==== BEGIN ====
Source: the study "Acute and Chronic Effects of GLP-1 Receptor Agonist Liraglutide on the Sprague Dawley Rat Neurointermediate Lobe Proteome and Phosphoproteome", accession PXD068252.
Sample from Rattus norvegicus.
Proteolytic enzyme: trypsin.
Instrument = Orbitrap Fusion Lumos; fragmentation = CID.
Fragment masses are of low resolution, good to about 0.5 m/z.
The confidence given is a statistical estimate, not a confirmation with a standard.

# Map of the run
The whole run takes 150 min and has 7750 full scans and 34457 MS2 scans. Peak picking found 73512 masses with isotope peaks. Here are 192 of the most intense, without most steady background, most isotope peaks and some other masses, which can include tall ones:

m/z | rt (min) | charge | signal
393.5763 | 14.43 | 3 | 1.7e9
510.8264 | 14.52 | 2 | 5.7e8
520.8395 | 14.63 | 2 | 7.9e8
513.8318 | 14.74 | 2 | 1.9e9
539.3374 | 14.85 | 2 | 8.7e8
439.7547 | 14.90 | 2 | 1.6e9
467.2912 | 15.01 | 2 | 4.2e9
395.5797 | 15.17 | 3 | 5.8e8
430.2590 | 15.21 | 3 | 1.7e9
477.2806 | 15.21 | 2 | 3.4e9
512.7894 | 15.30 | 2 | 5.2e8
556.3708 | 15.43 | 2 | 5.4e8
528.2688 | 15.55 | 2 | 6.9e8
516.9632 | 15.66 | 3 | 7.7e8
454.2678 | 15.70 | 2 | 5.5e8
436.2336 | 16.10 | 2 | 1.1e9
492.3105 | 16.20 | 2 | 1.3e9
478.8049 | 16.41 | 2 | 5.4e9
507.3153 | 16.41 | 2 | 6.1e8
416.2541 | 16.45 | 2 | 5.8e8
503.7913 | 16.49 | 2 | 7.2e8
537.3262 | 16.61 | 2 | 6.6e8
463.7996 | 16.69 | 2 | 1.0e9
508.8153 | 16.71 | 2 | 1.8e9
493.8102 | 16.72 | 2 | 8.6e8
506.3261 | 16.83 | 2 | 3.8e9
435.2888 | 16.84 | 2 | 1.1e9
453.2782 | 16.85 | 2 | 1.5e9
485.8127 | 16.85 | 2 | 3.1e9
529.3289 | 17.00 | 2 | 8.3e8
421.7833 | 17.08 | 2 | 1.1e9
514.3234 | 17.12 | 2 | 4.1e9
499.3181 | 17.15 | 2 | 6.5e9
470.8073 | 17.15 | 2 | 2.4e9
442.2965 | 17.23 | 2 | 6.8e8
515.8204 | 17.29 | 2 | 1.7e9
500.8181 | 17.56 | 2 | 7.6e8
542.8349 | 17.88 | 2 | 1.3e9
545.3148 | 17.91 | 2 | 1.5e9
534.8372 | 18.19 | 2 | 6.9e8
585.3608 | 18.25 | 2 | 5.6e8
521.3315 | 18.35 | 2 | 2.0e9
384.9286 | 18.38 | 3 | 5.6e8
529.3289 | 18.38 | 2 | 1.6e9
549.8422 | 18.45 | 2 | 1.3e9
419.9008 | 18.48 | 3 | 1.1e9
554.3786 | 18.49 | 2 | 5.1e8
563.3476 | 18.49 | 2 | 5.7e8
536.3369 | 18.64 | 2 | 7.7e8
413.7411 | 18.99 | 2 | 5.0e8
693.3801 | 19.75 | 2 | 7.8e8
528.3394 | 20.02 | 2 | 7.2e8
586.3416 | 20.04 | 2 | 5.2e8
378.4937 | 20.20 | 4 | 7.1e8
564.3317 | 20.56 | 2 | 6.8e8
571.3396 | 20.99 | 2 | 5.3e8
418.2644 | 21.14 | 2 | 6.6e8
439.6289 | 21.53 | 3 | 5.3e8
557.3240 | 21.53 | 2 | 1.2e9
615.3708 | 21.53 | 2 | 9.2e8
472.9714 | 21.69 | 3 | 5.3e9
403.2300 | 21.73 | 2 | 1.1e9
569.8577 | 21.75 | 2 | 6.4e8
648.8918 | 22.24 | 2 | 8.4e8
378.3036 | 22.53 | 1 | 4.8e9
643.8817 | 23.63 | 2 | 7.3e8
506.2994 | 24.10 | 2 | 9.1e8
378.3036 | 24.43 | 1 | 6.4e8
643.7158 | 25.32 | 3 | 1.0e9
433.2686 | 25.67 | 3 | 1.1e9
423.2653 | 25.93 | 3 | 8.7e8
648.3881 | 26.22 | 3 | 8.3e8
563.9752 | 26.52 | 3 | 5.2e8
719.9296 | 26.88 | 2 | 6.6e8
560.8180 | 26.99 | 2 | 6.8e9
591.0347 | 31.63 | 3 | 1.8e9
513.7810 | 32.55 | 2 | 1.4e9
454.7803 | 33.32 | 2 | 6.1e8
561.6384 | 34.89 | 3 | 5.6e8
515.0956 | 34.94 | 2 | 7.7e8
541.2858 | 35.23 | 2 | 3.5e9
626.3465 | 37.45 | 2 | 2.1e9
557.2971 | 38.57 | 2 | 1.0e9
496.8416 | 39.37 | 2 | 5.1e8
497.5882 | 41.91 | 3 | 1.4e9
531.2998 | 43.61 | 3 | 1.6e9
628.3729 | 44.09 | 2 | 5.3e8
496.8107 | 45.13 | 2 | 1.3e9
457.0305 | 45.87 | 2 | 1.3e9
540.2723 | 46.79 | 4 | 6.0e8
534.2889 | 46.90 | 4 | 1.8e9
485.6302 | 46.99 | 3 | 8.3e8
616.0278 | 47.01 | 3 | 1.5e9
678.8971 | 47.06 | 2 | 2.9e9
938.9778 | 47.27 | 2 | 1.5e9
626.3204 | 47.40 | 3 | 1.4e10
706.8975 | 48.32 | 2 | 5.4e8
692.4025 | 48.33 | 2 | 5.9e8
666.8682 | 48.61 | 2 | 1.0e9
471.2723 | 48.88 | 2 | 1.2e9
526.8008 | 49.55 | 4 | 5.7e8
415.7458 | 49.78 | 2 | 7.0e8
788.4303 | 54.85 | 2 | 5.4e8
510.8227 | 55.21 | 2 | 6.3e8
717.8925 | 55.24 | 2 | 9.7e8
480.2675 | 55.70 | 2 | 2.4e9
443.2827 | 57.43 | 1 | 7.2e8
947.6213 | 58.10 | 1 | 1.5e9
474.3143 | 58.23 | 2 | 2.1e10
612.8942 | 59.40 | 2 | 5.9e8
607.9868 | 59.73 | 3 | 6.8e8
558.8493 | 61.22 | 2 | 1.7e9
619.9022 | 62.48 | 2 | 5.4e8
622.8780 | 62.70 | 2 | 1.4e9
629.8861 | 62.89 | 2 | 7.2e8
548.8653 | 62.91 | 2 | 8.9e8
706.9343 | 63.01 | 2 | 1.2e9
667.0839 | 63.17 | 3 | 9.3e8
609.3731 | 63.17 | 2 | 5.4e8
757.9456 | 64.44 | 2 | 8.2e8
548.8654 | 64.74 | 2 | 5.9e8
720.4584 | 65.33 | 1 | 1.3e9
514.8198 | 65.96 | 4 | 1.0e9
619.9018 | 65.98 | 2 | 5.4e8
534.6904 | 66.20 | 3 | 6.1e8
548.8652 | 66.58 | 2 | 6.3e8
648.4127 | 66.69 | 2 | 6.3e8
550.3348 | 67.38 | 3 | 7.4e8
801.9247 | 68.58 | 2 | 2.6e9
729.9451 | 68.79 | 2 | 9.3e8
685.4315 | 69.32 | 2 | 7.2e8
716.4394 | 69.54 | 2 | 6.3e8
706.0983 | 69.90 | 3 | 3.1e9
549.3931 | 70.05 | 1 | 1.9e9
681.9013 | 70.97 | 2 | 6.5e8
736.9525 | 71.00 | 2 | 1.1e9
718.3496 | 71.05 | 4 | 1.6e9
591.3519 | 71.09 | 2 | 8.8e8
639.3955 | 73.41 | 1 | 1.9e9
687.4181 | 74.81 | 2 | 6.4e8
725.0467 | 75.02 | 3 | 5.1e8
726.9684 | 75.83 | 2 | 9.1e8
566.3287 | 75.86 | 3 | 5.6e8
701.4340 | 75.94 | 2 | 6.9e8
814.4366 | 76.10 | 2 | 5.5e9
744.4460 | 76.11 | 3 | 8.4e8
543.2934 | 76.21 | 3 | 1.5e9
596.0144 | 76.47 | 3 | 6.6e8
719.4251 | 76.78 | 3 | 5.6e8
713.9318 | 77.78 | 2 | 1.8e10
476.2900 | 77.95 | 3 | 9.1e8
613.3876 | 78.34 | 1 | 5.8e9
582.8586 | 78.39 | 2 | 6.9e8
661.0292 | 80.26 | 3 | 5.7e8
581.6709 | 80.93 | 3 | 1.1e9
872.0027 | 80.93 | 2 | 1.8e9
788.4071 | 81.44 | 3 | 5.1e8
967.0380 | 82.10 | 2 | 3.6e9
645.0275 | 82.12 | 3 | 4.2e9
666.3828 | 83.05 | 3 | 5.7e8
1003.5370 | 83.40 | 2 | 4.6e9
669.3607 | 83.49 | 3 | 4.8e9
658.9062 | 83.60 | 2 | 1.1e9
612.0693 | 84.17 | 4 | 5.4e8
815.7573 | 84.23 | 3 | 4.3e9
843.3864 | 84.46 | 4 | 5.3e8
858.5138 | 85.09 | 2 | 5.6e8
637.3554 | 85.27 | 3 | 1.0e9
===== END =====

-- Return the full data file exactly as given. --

Source: the study "Acute and Chronic Effects of GLP-1 Receptor Agonist Liraglutide on the Sprague Dawley Rat Neurointermediate Lobe Proteome and Phosphoproteome", accession PXD068252.
Sample from Rattus norvegicus.
Proteolytic enzyme: trypsin.
Instrument = Orbitrap Fusion Lumos; fragmentation = CID.
Fragment masses are of low resolution, good to about 0.5 m/z.
The confidence given is a statistical estimate, not a confirmation with a standard.

# Map of the run
The whole run takes 150 min and has 7750 full scans and 34457 MS2 scans. Peak picking found 73512 masses with isotope peaks. Here are 192 of the most intense, without most steady background, most isotope peaks and some other masses, which can include tall ones:

m/z | rt (min) | charge | signal
393.5763 | 14.43 | 3 | 1.7e9
510.8264 | 14.52 | 2 | 5.7e8
520.8395 | 14.63 | 2 | 7.9e8
513.8318 | 14.74 | 2 | 1.9e9
539.3374 | 14.85 | 2 | 8.7e8
439.7547 | 14.90 | 2 | 1.6e9
467.2912 | 15.01 | 2 | 4.2e9
395.5797 | 15.17 | 3 | 5.8e8
430.2590 | 15.21 | 3 | 1.7e9
477.2806 | 15.21 | 2 | 3.4e9
512.7894 | 15.30 | 2 | 5.2e8
556.3708 | 15.43 | 2 | 5.4e8
528.2688 | 15.55 | 2 | 6.9e8
516.9632 | 15.66 | 3 | 7.7e8
454.2678 | 15.70 | 2 | 5.5e8
436.2336 | 16.10 | 2 | 1.1e9
492.3105 | 16.20 | 2 | 1.3e9
478.8049 | 16.41 | 2 | 5.4e9
507.3153 | 16.41 | 2 | 6.1e8
416.2541 | 16.45 | 2 | 5.8e8
503.7913 | 16.49 | 2 | 7.2e8
537.3262 | 16.61 | 2 | 6.6e8
463.7996 | 16.69 | 2 | 1.0e9
508.8153 | 16.71 | 2 | 1.8e9
493.8102 | 16.72 | 2 | 8.6e8
506.3261 | 16.83 | 2 | 3.8e9
435.2888 | 16.84 | 2 | 1.1e9
453.2782 | 16.85 | 2 | 1.5e9
485.8127 | 16.85 | 2 | 3.1e9
529.3289 | 17.00 | 2 | 8.3e8
421.7833 | 17.08 | 2 | 1.1e9
514.3234 | 17.12 | 2 | 4.1e9
499.3181 | 17.15 | 2 | 6.5e9
470.8073 | 17.15 | 2 | 2.4e9
442.2965 | 17.23 | 2 | 6.8e8
515.8204 | 17.29 | 2 | 1.7e9
500.8181 | 17.56 | 2 | 7.6e8
542.8349 | 17.88 | 2 | 1.3e9
545.3148 | 17.91 | 2 | 1.5e9
534.8372 | 18.19 | 2 | 6.9e8
585.3608 | 18.25 | 2 | 5.6e8
521.3315 | 18.35 | 2 | 2.0e9
384.9286 | 18.38 | 3 | 5.6e8
529.3289 | 18.38 | 2 | 1.6e9
549.8422 | 18.45 | 2 | 1.3e9
419.9008 | 18.48 | 3 | 1.1e9
554.3786 | 18.49 | 2 | 5.1e8
563.3476 | 18.49 | 2 | 5.7e8
536.3369 | 18.64 | 2 | 7.7e8
413.7411 | 18.99 | 2 | 5.0e8
693.3801 | 19.75 | 2 | 7.8e8
528.3394 | 20.02 | 2 | 7.2e8
586.3416 | 20.04 | 2 | 5.2e8
378.4937 | 20.20 | 4 | 7.1e8
564.3317 | 20.56 | 2 | 6.8e8
571.3396 | 20.99 | 2 | 5.3e8
418.2644 | 21.14 | 2 | 6.6e8
439.6289 | 21.53 | 3 | 5.3e8
557.3240 | 21.53 | 2 | 1.2e9
615.3708 | 21.53 | 2 | 9.2e8
472.9714 | 21.69 | 3 | 5.3e9
403.2300 | 21.73 | 2 | 1.1e9
569.8577 | 21.75 | 2 | 6.4e8
648.8918 | 22.24 | 2 | 8.4e8
378.3036 | 22.53 | 1 | 4.8e9
643.8817 | 23.63 | 2 | 7.3e8
506.2994 | 24.10 | 2 | 9.1e8
378.3036 | 24.43 | 1 | 6.4e8
643.7158 | 25.32 | 3 | 1.0e9
433.2686 | 25.67 | 3 | 1.1e9
423.2653 | 25.93 | 3 | 8.7e8
648.3881 | 26.22 | 3 | 8.3e8
563.9752 | 26.52 | 3 | 5.2e8
719.9296 | 26.88 | 2 | 6.6e8
560.8180 | 26.99 | 2 | 6.8e9
591.0347 | 31.63 | 3 | 1.8e9
513.7810 | 32.55 | 2 | 1.4e9
454.7803 | 33.32 | 2 | 6.1e8
561.6384 | 34.89 | 3 | 5.6e8
515.0956 | 34.94 | 2 | 7.7e8
541.2858 | 35.23 | 2 | 3.5e9
626.3465 | 37.45 | 2 | 2.1e9
557.2971 | 38.57 | 2 | 1.0e9
496.8416 | 39.37 | 2 | 5.1e8
497.5882 | 41.91 | 3 | 1.4e9
531.2998 | 43.61 | 3 | 1.6e9
628.3729 | 44.09 | 2 | 5.3e8
496.8107 | 45.13 | 2 | 1.3e9
457.0305 | 45.87 | 2 | 1.3e9
540.2723 | 46.79 | 4 | 6.0e8
534.2889 | 46.90 | 4 | 1.8e9
485.6302 | 46.99 | 3 | 8.3e8
616.0278 | 47.01 | 3 | 1.5e9
678.8971 | 47.06 | 2 | 2.9e9
938.9778 | 47.27 | 2 | 1.5e9
626.3204 | 47.40 | 3 | 1.4e10
706.8975 | 48.32 | 2 | 5.4e8
692.4025 | 48.33 | 2 | 5.9e8
666.8682 | 48.61 | 2 | 1.0e9
471.2723 | 48.88 | 2 | 1.2e9
526.8008 | 49.55 | 4 | 5.7e8
415.7458 | 49.78 | 2 | 7.0e8
788.4303 | 54.85 | 2 | 5.4e8
510.8227 | 55.21 | 2 | 6.3e8
717.8925 | 55.24 | 2 | 9.7e8
480.2675 | 55.70 | 2 | 2.4e9
443.2827 | 57.43 | 1 | 7.2e8
947.6213 | 58.10 | 1 | 1.5e9
474.3143 | 58.23 | 2 | 2.1e10
612.8942 | 59.40 | 2 | 5.9e8
607.9868 | 59.73 | 3 | 6.8e8
558.8493 | 61.22 | 2 | 1.7e9
619.9022 | 62.48 | 2 | 5.4e8
622.8780 | 62.70 | 2 | 1.4e9
629.8861 | 62.89 | 2 | 7.2e8
548.8653 | 62.91 | 2 | 8.9e8
706.9343 | 63.01 | 2 | 1.2e9
667.0839 | 63.17 | 3 | 9.3e8
609.3731 | 63.17 | 2 | 5.4e8
757.9456 | 64.44 | 2 | 8.2e8
548.8654 | 64.74 | 2 | 5.9e8
720.4584 | 65.33 | 1 | 1.3e9
514.8198 | 65.96 | 4 | 1.0e9
619.9018 | 65.98 | 2 | 5.4e8
534.6904 | 66.20 | 3 | 6.1e8
548.8652 | 66.58 | 2 | 6.3e8
648.4127 | 66.69 | 2 | 6.3e8
550.3348 | 67.38 | 3 | 7.4e8
801.9247 | 68.58 | 2 | 2.6e9
729.9451 | 68.79 | 2 | 9.3e8
685.4315 | 69.32 | 2 | 7.2e8
716.4394 | 69.54 | 2 | 6.3e8
706.0983 | 69.90 | 3 | 3.1e9
549.3931 | 70.05 | 1 | 1.9e9
681.9013 | 70.97 | 2 | 6.5e8
736.9525 | 71.00 | 2 | 1.1e9
718.3496 | 71.05 | 4 | 1.6e9
591.3519 | 71.09 | 2 | 8.8e8
639.3955 | 73.41 | 1 | 1.9e9
687.4181 | 74.81 | 2 | 6.4e8
725.0467 | 75.02 | 3 | 5.1e8
726.9684 | 75.83 | 2 | 9.1e8
566.3287 | 75.86 | 3 | 5.6e8
701.4340 | 75.94 | 2 | 6.9e8
814.4366 | 76.10 | 2 | 5.5e9
744.4460 | 76.11 | 3 | 8.4e8
543.2934 | 76.21 | 3 | 1.5e9
596.0144 | 76.47 | 3 | 6.6e8
719.4251 | 76.78 | 3 | 5.6e8
713.9318 | 77.78 | 2 | 1.8e10
476.2900 | 77.95 | 3 | 9.1e8
613.3876 | 78.34 | 1 | 5.8e9
582.8586 | 78.39 | 2 | 6.9e8
661.0292 | 80.26 | 3 | 5.7e8
581.6709 | 80.93 | 3 | 1.1e9
872.0027 | 80.93 | 2 | 1.8e9
788.4071 | 81.44 | 3 | 5.1e8
967.0380 | 82.10 | 2 | 3.6e9
645.0275 | 82.12 | 3 | 4.2e9
666.3828 | 83.05 | 3 | 5.7e8
1003.5370 | 83.40 | 2 | 4.6e9
669.3607 | 83.49 | 3 | 4.8e9
658.9062 | 83.60 | 2 | 1.1e9
612.0693 | 84.17 | 4 | 5.4e8
815.7573 | 84.23 | 3 | 4.3e9
843.3864 | 84.46 | 4 | 5.3e8
858.5138 | 85.09 | 2 | 5.6e8
637.3554 | 85.27 | 3 | 1.0e9